Cheney said Clarke "may have had a grudge to bear" and suggested that he had left the White House after being passed over for a promotion.
On the eve of public hearings by the federal panel reviewing the Sept. 11 attacks, Cheney and other top administration officials sought to counter accusations by Clarke that Bush was so preoccupied with Iraq both before and after those attacks that he failed to effectively confront threats from the al-Qaida terrorist network.
Cheney, in an interview with radio talk-show host Rush Limbaugh, said Clarke "clearly missed a lot of what was going on" during the two years he worked at the Bush White House.
National Security Adviser Condoleezza Rice said on CNN, "I really don't know what Richard Clarke's motivations are, but I'll tell you this: Richard Clarke had plenty of opportunities to tell us in the administration that he thought the war on terrorism was moving in the wrong direction, and he chose not to."
And the president's press secretary, Scott McClellan, told a White House briefing: "His assertion that there was something we could have done to prevent the Sept. 11 attacks from happening is deeply irresponsible. It's offensive and it's flat-out false."
Clarke resigned his White House job 13 months ago, after having held senior posts under Presidents Reagan and Clinton and the first President Bush.
In his book, "Against All Enemies," Clarke wrote that the current president "launched an unnecessary and costly war in Iraq that strengthened the fundamentalist, radical Islamic terrorist movement worldwide."
Cheney said of Clarke's assertions, "I fundamentally disagree with his assessment both of recent history, but also in terms of how to deal with the problem" of global terrorism.
The White House took issue with a conversation Clarke reported that he and several other aides had with Bush in the White House Situation Room on Sept. 12, 2001, the day after the attacks.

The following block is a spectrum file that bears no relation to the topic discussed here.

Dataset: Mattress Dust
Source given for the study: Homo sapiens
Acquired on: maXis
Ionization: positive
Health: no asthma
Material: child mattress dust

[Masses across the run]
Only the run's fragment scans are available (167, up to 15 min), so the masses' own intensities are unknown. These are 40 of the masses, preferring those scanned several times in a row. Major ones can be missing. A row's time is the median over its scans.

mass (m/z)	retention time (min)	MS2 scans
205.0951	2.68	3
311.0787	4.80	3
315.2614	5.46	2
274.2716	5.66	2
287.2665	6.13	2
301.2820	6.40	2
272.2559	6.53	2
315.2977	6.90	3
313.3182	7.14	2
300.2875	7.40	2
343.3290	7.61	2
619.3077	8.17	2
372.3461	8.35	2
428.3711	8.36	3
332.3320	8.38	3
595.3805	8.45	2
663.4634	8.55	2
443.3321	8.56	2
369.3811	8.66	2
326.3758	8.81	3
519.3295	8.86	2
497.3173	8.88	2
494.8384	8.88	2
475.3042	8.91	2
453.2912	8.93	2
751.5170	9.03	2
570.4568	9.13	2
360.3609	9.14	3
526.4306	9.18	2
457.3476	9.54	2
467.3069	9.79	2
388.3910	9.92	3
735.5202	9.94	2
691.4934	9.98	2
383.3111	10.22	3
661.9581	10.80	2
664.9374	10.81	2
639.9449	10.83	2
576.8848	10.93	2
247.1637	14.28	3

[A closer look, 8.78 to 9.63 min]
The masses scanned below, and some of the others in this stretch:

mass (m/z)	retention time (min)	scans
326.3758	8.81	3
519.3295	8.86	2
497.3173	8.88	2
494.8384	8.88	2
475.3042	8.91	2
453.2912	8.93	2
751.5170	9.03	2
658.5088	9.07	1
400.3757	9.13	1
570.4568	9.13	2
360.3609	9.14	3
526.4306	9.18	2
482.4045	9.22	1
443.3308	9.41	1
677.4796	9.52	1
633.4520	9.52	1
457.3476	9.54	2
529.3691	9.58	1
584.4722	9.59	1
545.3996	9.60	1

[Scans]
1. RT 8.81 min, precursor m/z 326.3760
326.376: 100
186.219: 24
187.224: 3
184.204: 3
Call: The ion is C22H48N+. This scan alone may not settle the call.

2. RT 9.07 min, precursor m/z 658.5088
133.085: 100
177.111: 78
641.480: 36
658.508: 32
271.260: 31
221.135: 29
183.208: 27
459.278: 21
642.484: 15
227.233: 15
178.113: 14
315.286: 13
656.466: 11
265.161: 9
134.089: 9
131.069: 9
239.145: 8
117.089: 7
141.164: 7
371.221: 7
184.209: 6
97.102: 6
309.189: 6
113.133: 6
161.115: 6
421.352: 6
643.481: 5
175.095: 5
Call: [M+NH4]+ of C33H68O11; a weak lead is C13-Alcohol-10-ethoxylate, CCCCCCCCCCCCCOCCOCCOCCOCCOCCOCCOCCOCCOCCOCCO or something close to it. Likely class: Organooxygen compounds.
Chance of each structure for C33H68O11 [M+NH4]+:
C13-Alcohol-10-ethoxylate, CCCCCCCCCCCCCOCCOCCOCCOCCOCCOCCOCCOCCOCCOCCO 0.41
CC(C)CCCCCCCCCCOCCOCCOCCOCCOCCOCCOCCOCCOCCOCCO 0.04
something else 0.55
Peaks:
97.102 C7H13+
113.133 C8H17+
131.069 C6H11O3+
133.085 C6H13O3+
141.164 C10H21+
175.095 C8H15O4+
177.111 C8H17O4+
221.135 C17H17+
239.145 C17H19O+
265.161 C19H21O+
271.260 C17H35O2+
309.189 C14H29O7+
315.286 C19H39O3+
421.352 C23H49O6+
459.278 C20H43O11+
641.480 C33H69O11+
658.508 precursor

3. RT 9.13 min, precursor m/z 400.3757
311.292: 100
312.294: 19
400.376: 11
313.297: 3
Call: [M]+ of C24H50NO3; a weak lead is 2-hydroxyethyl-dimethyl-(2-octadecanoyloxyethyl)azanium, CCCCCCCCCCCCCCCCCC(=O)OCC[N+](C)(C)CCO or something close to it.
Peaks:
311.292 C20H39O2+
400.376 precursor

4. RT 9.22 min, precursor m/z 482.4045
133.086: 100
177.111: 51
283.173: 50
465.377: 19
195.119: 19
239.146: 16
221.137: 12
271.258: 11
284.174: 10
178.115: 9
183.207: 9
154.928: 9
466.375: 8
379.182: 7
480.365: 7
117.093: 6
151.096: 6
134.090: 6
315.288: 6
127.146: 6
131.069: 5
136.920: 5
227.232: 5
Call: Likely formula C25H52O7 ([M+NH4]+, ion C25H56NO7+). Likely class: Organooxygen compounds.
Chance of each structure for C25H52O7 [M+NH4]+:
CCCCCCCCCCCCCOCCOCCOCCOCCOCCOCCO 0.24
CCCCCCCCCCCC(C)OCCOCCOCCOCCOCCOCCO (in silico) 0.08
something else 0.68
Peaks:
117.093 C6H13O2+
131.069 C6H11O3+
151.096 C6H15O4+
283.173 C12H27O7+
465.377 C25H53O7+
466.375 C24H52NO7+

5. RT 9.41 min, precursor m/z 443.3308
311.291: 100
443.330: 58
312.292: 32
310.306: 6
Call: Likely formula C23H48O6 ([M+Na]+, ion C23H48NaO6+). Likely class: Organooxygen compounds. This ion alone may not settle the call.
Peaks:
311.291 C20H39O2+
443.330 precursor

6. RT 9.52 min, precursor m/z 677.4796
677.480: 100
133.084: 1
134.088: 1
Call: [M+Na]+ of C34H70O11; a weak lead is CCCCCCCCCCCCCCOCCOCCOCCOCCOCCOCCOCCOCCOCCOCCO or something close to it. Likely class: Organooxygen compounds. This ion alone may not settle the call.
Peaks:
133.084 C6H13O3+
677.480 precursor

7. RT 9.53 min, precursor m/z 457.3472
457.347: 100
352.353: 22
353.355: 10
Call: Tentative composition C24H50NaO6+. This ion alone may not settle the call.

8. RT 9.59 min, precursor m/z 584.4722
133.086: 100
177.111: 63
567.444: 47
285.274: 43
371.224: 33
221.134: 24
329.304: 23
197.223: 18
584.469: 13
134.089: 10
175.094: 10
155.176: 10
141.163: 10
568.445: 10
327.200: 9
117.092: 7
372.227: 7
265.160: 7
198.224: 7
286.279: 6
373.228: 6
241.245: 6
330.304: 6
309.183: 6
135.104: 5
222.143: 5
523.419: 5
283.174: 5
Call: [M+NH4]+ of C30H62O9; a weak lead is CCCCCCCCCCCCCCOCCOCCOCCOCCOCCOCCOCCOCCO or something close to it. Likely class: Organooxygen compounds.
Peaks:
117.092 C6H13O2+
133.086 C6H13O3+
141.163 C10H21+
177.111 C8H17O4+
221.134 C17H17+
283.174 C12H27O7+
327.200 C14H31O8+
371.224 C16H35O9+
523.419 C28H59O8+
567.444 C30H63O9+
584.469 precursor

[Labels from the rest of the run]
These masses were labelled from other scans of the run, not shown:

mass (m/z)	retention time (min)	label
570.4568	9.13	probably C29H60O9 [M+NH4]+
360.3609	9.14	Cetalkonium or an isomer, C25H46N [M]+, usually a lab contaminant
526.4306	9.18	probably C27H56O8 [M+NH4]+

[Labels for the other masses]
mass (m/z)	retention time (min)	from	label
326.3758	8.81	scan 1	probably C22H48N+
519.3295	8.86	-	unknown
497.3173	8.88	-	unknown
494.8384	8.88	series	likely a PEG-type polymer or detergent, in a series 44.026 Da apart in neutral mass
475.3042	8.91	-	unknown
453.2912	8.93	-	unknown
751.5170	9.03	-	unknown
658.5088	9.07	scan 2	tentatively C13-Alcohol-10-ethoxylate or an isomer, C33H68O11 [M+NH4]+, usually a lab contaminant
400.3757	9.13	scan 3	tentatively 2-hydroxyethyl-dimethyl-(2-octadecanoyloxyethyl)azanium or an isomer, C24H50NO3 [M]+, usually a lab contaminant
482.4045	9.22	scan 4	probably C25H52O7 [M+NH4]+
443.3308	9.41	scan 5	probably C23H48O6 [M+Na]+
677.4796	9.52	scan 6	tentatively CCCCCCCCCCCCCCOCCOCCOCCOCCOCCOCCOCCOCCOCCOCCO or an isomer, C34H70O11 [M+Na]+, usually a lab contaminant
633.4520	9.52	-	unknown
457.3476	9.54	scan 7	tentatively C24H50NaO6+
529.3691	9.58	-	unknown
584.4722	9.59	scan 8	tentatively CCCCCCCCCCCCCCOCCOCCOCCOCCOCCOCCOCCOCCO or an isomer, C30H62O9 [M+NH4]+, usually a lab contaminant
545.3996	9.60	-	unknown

"See if Saddam did this," Bush is quoted by Clarke as saying.
McClellan said Bush "doesn't have any recollection" of such a meeting or conversation.
Furthermore, McClellan said, "There's no record of the president being in the Situation Room on that day ... you know, when the president is in the Situation Room, we keep track of that."
McClellan sought to tie the book to Democratic Sen. John Kerry's presidential campaign by saying that Clarke's "best buddy" is Rand Beers, who resigned as a top counterterrorism official at the National Security Council after the invasion of Iraq and later became Kerry's national-security and homeland-security issues coordinator.
Clarke says he is a registered Republican.
"It's important to keep in context we're in the heat of a presidential campaign and all of a sudden he comes out with a book that he is seeking to promote ... and he is making charges that simply did not happen," McClellan said.
"This is Dick Clarke's American grandstand. He just keeps changing the tune," McClellan added.
Although some Republican leaders defended the White House and joined in denouncing Clarke, others expressed concern that the former aide's accusations would compound a recent fall in Americans' perception of Bush's honesty that began with the flawed charges about Iraq's weapons of mass destruction.
Sen. Chuck Hagel, R-Neb., said he believes the White House has to respond directly to Clarke's allegations rather than question his credibility. "This is a serious book written by a serious professional who's made serious charges, and the White House must respond to these charges," he said.